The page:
Monday, March 11, 2013

Working Nine to Five

C'mon, sing it.  You know you want to.  And if you're too young to know this song, please google it.  It was an insanely hilariously bad film with Dolly Parton, Lily Tomlin and Jane Fonda.

I rode on Thursday and was having an average, not so fun ride.  I felt like I was forcing Tessa into a frame and that to try to get our canter forward was an exercise in futility.  I would ask, she would ignore.  I would spur, she would kick.  I would tap with whip, she would kick and wring tail.  Eventually she would pick up a hollowed out, slow canter for five strides before dropping into the trot. Even when I did get her to maintain the canter, it required constant leg and frequent taps with the whip.

The arena was empty and nobody was in the barn, so I decided to chuck my training out the window and do something I learned on Western horses.  I threw the reins away.  I didn't care AT ALL what her head was doing.  Then we went to one side of the arena and I asked her to canter from one side to the other.  She sassed, she trotted, she unwillingly picked up an awful strung out canter.  At the other side, I aimed her at the wall and said whoa.  I had to pick up the reins a bit, but I let them go as soon as she stopped.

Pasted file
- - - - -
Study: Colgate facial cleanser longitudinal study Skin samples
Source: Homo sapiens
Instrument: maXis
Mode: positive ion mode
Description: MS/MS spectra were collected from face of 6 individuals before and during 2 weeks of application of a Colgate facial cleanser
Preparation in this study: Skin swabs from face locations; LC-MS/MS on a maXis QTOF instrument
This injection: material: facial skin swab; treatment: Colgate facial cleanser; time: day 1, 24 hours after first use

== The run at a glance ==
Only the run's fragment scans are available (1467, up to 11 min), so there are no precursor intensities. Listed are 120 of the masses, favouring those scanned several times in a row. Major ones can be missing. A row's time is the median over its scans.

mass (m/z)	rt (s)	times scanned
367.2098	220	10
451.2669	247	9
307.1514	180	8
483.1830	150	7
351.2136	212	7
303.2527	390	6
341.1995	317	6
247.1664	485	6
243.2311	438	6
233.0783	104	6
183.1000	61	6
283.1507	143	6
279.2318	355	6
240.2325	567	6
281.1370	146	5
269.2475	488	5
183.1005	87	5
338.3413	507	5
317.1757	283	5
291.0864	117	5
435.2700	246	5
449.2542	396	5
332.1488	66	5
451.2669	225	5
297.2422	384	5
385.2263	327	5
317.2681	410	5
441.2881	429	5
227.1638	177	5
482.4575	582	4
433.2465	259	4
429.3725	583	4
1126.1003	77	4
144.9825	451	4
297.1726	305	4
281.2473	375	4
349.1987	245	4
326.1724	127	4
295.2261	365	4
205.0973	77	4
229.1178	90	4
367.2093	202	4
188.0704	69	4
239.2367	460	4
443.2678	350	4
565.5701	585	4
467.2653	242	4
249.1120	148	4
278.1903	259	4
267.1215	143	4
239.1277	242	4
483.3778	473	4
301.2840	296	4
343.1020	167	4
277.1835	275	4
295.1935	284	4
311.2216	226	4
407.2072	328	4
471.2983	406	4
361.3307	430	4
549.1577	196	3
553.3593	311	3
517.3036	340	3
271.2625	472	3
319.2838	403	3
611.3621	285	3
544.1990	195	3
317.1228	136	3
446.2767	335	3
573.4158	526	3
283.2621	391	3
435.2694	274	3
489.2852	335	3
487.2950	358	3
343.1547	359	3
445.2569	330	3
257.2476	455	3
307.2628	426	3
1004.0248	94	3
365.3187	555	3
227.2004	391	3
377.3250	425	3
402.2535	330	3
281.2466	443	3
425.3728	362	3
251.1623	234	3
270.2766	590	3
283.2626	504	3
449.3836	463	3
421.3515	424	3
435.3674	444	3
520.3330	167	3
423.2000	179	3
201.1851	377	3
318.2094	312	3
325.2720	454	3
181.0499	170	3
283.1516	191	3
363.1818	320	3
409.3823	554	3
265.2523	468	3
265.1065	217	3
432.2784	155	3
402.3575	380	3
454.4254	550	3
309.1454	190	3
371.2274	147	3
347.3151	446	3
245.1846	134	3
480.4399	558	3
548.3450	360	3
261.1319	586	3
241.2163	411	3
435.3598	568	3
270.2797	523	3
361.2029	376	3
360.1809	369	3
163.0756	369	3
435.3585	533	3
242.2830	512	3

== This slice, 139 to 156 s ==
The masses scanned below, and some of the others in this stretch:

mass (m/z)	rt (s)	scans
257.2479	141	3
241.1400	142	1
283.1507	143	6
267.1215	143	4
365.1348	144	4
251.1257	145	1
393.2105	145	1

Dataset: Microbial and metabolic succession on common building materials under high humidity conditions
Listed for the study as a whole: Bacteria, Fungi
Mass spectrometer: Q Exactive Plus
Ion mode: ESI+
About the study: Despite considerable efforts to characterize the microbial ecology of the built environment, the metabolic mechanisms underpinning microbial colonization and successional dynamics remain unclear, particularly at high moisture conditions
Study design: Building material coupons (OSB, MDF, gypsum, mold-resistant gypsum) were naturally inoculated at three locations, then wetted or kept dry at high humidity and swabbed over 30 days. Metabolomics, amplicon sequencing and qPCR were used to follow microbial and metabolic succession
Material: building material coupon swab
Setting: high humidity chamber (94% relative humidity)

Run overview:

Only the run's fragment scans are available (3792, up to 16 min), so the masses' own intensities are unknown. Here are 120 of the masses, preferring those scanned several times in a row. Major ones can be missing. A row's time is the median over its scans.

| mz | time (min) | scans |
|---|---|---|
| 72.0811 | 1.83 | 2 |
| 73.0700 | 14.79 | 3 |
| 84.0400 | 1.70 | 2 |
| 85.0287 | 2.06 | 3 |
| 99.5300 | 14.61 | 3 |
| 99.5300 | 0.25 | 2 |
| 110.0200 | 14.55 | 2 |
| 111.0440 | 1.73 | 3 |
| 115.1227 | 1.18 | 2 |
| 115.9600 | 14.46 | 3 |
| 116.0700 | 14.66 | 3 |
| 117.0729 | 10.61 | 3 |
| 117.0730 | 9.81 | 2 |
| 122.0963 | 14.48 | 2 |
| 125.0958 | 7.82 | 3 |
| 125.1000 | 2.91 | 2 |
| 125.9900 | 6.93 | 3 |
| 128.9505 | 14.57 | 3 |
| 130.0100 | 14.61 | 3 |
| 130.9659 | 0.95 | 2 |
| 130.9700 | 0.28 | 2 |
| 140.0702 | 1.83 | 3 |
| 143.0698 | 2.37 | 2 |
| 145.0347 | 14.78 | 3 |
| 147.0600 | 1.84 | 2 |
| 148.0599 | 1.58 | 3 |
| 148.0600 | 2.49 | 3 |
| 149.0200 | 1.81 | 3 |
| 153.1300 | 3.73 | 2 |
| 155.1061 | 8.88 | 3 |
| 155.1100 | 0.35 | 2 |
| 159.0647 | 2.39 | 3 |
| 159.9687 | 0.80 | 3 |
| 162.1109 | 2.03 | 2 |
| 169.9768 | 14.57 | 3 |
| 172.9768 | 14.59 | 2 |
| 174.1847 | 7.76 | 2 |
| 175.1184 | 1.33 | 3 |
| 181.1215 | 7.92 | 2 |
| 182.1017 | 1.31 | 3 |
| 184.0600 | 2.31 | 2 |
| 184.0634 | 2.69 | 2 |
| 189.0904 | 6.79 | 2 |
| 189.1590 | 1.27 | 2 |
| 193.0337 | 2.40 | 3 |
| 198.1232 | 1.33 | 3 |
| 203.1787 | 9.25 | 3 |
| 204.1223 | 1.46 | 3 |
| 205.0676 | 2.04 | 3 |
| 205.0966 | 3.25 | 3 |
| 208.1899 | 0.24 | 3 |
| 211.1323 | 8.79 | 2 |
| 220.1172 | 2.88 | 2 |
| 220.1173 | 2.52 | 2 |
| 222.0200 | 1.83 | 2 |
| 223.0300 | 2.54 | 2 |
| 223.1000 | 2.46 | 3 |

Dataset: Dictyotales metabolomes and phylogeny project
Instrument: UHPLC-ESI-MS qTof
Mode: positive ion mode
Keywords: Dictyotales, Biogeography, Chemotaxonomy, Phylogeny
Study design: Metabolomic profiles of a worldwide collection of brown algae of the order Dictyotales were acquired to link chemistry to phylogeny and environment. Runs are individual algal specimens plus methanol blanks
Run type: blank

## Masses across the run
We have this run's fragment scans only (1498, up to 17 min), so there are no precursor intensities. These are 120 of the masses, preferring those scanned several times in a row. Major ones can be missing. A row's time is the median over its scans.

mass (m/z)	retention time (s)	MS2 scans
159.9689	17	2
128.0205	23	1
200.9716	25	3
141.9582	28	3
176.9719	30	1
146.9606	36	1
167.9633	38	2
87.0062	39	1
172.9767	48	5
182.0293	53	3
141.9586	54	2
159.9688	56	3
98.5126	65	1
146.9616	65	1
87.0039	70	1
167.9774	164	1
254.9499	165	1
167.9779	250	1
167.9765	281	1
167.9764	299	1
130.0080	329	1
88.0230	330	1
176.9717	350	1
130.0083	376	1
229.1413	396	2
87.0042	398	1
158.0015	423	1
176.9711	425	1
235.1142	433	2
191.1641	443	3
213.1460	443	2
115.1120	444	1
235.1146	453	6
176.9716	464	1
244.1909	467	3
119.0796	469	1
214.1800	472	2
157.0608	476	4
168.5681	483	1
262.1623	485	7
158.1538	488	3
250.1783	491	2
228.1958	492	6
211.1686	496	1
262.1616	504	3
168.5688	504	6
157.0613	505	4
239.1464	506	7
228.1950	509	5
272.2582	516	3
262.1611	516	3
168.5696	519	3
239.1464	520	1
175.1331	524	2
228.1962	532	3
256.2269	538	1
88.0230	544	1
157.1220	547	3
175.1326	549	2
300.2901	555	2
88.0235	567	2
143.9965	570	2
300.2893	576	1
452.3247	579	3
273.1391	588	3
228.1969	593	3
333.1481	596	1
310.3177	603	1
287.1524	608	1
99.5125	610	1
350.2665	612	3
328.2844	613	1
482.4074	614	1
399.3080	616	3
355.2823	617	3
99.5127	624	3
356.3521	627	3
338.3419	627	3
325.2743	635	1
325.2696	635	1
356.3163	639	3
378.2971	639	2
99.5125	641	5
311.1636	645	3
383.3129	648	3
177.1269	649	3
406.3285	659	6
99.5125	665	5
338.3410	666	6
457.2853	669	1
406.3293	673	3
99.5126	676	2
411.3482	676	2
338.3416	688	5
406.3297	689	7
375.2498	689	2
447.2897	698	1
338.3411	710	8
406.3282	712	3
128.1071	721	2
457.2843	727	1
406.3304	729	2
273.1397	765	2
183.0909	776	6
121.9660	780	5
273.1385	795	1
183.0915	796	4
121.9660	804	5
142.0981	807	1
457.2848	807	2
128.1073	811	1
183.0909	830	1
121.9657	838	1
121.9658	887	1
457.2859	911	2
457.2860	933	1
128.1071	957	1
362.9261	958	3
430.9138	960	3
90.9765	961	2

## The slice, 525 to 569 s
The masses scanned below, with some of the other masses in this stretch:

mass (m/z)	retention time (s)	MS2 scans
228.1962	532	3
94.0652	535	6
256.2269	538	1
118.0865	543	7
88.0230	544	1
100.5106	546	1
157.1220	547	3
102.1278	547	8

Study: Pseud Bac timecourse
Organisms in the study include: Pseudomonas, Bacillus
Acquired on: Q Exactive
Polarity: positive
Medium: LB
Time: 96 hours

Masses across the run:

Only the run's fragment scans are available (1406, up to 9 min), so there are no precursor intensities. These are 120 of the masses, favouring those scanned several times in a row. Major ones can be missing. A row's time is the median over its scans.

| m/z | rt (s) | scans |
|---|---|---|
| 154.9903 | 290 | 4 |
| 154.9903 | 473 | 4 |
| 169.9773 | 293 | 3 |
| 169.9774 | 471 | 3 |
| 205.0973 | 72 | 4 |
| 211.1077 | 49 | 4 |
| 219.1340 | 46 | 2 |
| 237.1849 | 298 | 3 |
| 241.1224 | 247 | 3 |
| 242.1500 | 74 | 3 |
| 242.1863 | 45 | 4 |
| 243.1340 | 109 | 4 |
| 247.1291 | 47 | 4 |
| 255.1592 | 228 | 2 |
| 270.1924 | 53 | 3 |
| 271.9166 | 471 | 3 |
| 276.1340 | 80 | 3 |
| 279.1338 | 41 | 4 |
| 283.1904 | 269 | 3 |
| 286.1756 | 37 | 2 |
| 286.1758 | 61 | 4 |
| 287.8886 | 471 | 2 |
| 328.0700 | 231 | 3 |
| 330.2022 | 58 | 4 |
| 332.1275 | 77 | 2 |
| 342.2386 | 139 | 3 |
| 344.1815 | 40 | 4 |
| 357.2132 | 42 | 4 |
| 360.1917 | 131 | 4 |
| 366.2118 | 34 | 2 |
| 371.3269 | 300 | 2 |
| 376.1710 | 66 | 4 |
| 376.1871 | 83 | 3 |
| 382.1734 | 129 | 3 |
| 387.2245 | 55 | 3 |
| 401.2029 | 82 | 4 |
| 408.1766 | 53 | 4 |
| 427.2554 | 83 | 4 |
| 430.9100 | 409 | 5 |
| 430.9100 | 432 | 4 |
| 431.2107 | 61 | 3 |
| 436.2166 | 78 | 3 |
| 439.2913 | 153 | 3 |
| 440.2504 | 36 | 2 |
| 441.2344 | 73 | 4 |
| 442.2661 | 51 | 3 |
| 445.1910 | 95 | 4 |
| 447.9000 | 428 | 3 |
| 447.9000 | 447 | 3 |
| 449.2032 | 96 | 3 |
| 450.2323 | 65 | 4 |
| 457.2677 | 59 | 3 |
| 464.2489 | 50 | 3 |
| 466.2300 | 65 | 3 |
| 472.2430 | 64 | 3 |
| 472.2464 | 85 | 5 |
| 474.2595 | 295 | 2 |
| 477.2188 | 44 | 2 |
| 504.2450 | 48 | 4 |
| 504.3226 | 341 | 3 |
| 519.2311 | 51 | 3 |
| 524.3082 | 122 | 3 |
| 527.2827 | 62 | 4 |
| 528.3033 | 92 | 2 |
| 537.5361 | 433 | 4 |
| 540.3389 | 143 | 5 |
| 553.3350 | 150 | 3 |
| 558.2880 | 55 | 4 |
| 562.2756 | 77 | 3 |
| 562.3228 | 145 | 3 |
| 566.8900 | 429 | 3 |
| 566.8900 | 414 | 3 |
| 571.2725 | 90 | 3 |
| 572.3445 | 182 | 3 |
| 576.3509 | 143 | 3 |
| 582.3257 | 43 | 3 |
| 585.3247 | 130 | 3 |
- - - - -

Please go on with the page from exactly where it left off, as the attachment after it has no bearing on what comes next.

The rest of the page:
Then we turned and I asked for canter right away.  She fussed, she kicked, she finally cantered.  Whoa at the wall and as soon as she was stopped, we turned and I asked for canter again.

She trotted a few steps, then broke into a slow canter.  Rinse and repeat.  This time, she still fussed but she cantered right away.  Again, turn and ask for canter.  I used less leg and her tail swished, but she picked up the canter right away and kept it until the wall.  We turned again.  With each turn and each canter she got lighter and lighter.  After about eight times, I would turn and just think canter and she would gracefully step off into a forward canter.  If we had a bigger indoor, we might have even been able to do a small hand gallop.  Her head was neither down nor up, but carried in a balanced way.  She was no longer grouching at my leg and resisting going forward.

It was lovely and I was so pleased, that I laughed out loud.

Later, when I got home, my thinking brain got a hold of this moment and started chewing it up and spitting out questions.  Google hasn't helped much, so I'm turning to you guys.  I know it's hard when you haven't seen me or my horse but please share your experiences.  Here are my question.

 How do you tell if your horse likes their job?  Maybe Tessa just really hates dressage and her lack of forward and her attitude are because she'd rather do something different.  It's not that she's a jerk for the whole lesson, but there are almost always moments of it.  She seems to like jumping, but I still struggle with getting her forward consistently.  It's like she's NEVER just zooming around having a good time.  Have you ever had a horse that didn't like it's job?  Tessa's crabbiness has been chalked up to being a mare so far (don't worry, she's been thoroughly checked for pain and continues to be evaluated and adjusted) but I'm starting to wonder if maybe she just doesn't want to go around in circles.